Some 4,500 passengers used Amtrak at the Laurel depot in 2004.
Many in the Senate have voiced opposition to the administration’s Amtrak plan. U.S. Sen. Frank Lautenberg (D-N.J.) said that the plan was a “fantasy ride.”
“I don’t know of bus service in any city that pays for itself,” U.S. Sen. Conrad Burns (R-Mont.) said. “We need this, and it’s going to take some taxpayer dollars.”
U.S. Sen. Trent Lott (R-Miss.), who chairs a Commerce Committee panel that oversees the railroads, said that the Bush Administration was “kicking this ball to the states because it can’t figure out what to do” and asked, “How did this administration come up with such a ridiculous proposal?”
Lott argues that “with our nation experiencing ever-increasing energy costs, terrorist attacks and congested airports, rail passenger service certainly not only has a place but a lot of potential sure to be needed.”
One commuter train can carry as many people as 1,000 automobiles.
In late April, the House of Representatives Transportation Committee unanimously approved a bill that authorizes $5 billion over three years for Amtrak. Separate legislation provides a blueprint for high-speed rail infrastructure improvements by the states and gives states authority to issue $12 billion in federal tax-exempt bonds and $20 billion in federal tax-credit bonds for infrastructure improvements for high-speed rail.
Amtrak president David Gunn said in late April that Amtrak was “undertaking a series of bold and comprehensive strategic reform initiatives.” These are designed to meet criticism that Amtrak has been profligate in the past.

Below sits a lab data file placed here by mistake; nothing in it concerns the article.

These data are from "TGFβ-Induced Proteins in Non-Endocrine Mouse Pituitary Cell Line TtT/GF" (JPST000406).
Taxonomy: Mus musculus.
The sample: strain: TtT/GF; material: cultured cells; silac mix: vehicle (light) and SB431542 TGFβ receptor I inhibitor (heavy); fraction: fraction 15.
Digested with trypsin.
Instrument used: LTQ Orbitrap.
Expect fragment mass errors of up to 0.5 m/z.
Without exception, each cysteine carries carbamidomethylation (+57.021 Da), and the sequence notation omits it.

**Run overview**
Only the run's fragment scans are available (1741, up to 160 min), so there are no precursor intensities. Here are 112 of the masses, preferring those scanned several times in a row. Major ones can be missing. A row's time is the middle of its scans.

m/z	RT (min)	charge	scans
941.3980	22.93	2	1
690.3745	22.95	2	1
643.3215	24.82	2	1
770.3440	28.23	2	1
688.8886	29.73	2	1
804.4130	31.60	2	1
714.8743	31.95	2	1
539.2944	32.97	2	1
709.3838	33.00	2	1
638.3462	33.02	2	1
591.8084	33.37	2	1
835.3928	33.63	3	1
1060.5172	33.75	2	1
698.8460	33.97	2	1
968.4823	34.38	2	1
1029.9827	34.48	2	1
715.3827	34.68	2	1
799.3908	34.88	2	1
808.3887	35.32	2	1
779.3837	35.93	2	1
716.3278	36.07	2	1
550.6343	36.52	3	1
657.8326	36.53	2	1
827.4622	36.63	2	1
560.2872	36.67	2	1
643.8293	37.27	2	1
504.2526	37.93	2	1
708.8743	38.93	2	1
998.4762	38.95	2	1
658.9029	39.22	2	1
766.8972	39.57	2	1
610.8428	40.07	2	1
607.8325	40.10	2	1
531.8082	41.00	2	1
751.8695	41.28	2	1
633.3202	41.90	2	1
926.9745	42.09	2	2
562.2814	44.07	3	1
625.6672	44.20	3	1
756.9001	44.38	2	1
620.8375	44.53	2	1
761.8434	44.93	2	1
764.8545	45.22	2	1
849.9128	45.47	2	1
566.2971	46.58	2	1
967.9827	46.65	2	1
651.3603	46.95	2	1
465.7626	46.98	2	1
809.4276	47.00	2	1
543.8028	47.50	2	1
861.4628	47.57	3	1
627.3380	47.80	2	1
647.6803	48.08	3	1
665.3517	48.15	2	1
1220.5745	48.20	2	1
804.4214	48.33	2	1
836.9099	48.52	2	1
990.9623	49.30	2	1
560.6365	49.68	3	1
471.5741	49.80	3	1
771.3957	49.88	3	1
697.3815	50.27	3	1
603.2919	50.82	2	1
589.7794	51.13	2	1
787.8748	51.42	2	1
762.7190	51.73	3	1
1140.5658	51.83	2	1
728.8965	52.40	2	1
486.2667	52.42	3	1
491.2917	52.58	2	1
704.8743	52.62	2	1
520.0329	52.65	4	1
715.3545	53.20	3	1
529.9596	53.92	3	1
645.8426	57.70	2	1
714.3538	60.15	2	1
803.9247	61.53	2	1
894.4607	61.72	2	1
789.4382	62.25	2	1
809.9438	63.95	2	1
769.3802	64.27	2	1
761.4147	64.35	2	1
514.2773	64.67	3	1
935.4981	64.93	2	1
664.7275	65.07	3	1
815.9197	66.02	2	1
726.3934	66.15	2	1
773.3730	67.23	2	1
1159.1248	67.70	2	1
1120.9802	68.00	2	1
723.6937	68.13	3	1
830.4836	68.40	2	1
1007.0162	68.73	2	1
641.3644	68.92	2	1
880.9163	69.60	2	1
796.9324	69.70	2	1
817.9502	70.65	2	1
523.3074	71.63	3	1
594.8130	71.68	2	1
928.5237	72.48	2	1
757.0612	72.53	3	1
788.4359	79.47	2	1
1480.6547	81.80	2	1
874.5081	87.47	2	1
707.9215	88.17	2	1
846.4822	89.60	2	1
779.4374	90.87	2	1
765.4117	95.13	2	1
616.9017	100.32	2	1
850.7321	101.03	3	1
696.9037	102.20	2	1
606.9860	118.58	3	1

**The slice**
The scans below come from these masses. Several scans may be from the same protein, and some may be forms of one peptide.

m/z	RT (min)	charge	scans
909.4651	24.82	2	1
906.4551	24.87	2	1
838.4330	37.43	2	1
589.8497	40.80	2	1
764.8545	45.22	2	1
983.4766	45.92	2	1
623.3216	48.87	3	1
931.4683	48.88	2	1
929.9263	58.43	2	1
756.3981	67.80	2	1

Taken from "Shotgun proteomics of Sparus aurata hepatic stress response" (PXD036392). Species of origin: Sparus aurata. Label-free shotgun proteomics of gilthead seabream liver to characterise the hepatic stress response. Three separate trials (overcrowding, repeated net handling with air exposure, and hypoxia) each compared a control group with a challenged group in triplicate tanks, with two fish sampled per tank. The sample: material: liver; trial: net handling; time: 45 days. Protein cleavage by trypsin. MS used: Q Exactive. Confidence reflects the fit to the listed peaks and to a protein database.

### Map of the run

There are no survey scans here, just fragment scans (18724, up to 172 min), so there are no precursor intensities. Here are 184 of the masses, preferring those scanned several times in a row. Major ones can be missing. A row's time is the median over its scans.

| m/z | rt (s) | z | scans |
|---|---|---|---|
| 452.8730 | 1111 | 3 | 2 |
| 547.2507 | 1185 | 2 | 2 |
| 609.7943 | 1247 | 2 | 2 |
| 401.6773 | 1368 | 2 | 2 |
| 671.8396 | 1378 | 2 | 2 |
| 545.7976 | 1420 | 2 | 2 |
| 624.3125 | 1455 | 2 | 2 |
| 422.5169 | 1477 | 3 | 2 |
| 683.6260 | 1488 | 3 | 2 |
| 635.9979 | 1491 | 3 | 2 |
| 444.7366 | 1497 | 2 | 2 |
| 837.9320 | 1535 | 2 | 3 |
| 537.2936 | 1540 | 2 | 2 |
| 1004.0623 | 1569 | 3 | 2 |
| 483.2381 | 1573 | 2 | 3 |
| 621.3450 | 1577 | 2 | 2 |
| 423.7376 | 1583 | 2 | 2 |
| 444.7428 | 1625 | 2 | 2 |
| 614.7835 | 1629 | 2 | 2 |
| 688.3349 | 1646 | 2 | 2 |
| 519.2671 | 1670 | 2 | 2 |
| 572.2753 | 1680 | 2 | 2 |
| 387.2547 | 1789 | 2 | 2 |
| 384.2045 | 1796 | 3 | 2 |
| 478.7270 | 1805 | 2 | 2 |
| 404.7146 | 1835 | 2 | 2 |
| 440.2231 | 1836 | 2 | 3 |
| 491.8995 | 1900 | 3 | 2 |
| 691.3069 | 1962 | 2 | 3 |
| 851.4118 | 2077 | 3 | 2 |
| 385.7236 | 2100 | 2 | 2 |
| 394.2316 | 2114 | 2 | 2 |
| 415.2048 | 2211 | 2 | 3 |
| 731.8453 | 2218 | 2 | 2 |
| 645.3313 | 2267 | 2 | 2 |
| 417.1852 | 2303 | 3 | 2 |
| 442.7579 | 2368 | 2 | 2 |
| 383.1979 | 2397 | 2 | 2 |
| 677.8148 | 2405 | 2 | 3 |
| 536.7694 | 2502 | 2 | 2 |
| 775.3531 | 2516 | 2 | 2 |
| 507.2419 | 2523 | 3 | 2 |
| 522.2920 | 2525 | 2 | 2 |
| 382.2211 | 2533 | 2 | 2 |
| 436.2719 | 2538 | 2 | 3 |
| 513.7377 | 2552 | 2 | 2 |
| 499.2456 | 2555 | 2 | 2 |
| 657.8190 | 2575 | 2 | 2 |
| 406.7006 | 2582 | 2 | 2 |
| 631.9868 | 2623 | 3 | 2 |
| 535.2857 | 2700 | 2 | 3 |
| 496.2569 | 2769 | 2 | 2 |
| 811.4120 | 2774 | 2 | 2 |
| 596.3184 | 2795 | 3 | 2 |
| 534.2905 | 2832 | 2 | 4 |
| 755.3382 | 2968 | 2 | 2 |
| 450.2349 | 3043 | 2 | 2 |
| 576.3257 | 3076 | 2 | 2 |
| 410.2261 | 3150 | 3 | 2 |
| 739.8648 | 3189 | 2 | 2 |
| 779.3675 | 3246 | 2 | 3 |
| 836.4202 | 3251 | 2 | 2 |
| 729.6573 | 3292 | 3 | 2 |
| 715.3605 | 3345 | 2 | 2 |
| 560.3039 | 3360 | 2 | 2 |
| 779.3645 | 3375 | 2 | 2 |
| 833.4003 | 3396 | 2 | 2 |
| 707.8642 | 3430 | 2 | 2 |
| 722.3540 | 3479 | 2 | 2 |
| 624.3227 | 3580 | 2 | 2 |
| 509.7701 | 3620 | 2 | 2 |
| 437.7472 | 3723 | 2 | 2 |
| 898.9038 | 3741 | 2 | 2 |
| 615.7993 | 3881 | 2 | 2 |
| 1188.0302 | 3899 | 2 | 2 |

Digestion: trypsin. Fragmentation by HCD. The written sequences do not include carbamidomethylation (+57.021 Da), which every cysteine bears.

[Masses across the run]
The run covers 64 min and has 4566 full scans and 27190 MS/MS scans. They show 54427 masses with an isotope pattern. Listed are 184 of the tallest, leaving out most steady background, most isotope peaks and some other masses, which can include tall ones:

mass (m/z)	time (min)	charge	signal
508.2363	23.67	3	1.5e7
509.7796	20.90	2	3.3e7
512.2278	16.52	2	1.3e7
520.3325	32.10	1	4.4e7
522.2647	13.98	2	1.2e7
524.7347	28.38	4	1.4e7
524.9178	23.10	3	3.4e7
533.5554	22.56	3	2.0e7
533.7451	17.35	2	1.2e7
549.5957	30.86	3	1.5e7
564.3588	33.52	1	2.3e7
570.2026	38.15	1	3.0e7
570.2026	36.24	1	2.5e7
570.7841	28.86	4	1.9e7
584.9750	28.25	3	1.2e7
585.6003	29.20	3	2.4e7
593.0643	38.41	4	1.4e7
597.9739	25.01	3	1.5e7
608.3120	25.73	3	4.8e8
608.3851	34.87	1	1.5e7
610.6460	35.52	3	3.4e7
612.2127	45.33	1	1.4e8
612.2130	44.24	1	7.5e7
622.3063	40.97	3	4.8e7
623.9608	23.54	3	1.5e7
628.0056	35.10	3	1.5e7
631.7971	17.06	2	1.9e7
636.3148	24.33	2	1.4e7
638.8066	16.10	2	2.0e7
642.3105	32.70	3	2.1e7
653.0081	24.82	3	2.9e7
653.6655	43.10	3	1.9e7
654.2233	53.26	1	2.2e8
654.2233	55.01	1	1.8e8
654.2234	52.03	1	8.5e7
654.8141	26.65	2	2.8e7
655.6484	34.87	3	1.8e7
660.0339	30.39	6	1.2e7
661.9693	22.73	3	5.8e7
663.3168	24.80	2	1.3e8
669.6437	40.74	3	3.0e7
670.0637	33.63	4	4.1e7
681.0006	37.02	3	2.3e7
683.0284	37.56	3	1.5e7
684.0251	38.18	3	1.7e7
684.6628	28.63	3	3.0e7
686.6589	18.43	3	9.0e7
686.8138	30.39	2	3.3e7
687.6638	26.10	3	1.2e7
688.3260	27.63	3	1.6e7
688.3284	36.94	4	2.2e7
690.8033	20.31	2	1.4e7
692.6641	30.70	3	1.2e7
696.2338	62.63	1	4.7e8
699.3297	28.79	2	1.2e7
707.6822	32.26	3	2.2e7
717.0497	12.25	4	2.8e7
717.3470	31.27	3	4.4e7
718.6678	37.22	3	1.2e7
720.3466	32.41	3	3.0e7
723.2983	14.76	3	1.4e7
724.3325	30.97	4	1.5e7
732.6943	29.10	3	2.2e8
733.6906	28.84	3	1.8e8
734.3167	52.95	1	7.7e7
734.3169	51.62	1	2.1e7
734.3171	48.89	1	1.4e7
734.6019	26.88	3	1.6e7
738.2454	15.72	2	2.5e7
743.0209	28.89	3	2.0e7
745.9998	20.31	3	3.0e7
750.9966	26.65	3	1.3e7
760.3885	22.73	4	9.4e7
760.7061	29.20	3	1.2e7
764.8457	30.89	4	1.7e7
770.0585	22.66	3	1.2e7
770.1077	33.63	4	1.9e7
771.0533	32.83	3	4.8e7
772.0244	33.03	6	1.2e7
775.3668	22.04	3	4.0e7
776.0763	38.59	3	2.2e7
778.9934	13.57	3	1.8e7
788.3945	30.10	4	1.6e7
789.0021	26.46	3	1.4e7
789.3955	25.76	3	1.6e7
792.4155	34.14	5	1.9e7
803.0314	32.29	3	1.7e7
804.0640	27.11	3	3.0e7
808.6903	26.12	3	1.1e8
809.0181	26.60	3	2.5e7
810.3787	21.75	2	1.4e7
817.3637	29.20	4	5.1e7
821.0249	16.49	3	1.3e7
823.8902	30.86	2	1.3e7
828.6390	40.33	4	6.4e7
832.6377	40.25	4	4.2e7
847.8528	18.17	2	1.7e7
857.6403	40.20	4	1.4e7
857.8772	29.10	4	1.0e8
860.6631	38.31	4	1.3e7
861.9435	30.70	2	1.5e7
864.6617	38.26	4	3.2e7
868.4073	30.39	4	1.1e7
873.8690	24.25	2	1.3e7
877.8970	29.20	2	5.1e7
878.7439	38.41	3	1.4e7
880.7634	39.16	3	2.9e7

Amtrak carried some 25 million passengers last year. A Transportation Department spokesperson stated that “fundamental change in the way we support intercity passenger rail service is not only necessary but inevitable.”
In its 34 years of existence, Amtrak has received $29 billion in federal subsidies. Last year, it lost $600 million.
“Cash crunches arrive more often than the trains do,” according to The Economist magazine. “In 2001, the company mortgaged part of New York’s Penn Station, generating 16 years of debt payments, to get through a three-month cash shortfall. In 2002, it borrowed $100 million from the Department of Transportation.”
The Amtrak scenario will play itself out in Washington and all people in Mississippi and other states can do is depend on their senators and representatives. And wait.
The House’s Transportation Committee’s bailout bill for Amtrak still has to pass the full House and then face review and action by the Bush Administration.
Contact MBJ contributing writer at George McNeill at email@example.com.
BEFORE YOU GO…
… we’d like to ask for your support. More people are reading the Mississippi Business Journal than ever before, but advertising revenues for all conventional media are falling fast. Unlike many, we do not use a pay wall, because we want to continue providing Mississippi’s most comprehensive business news each and every day. But that takes time, money and hard work. We do it because it is important to us … and equally important to you, if you value the flow of trustworthy news and information which have always kept America strong and free for more than 200 years.
If those who read our content will help fund it, we can continue to bring you the very best in news and information. Please consider joining us as a valued member, or if you prefer, make a one-time contribution.Click for more info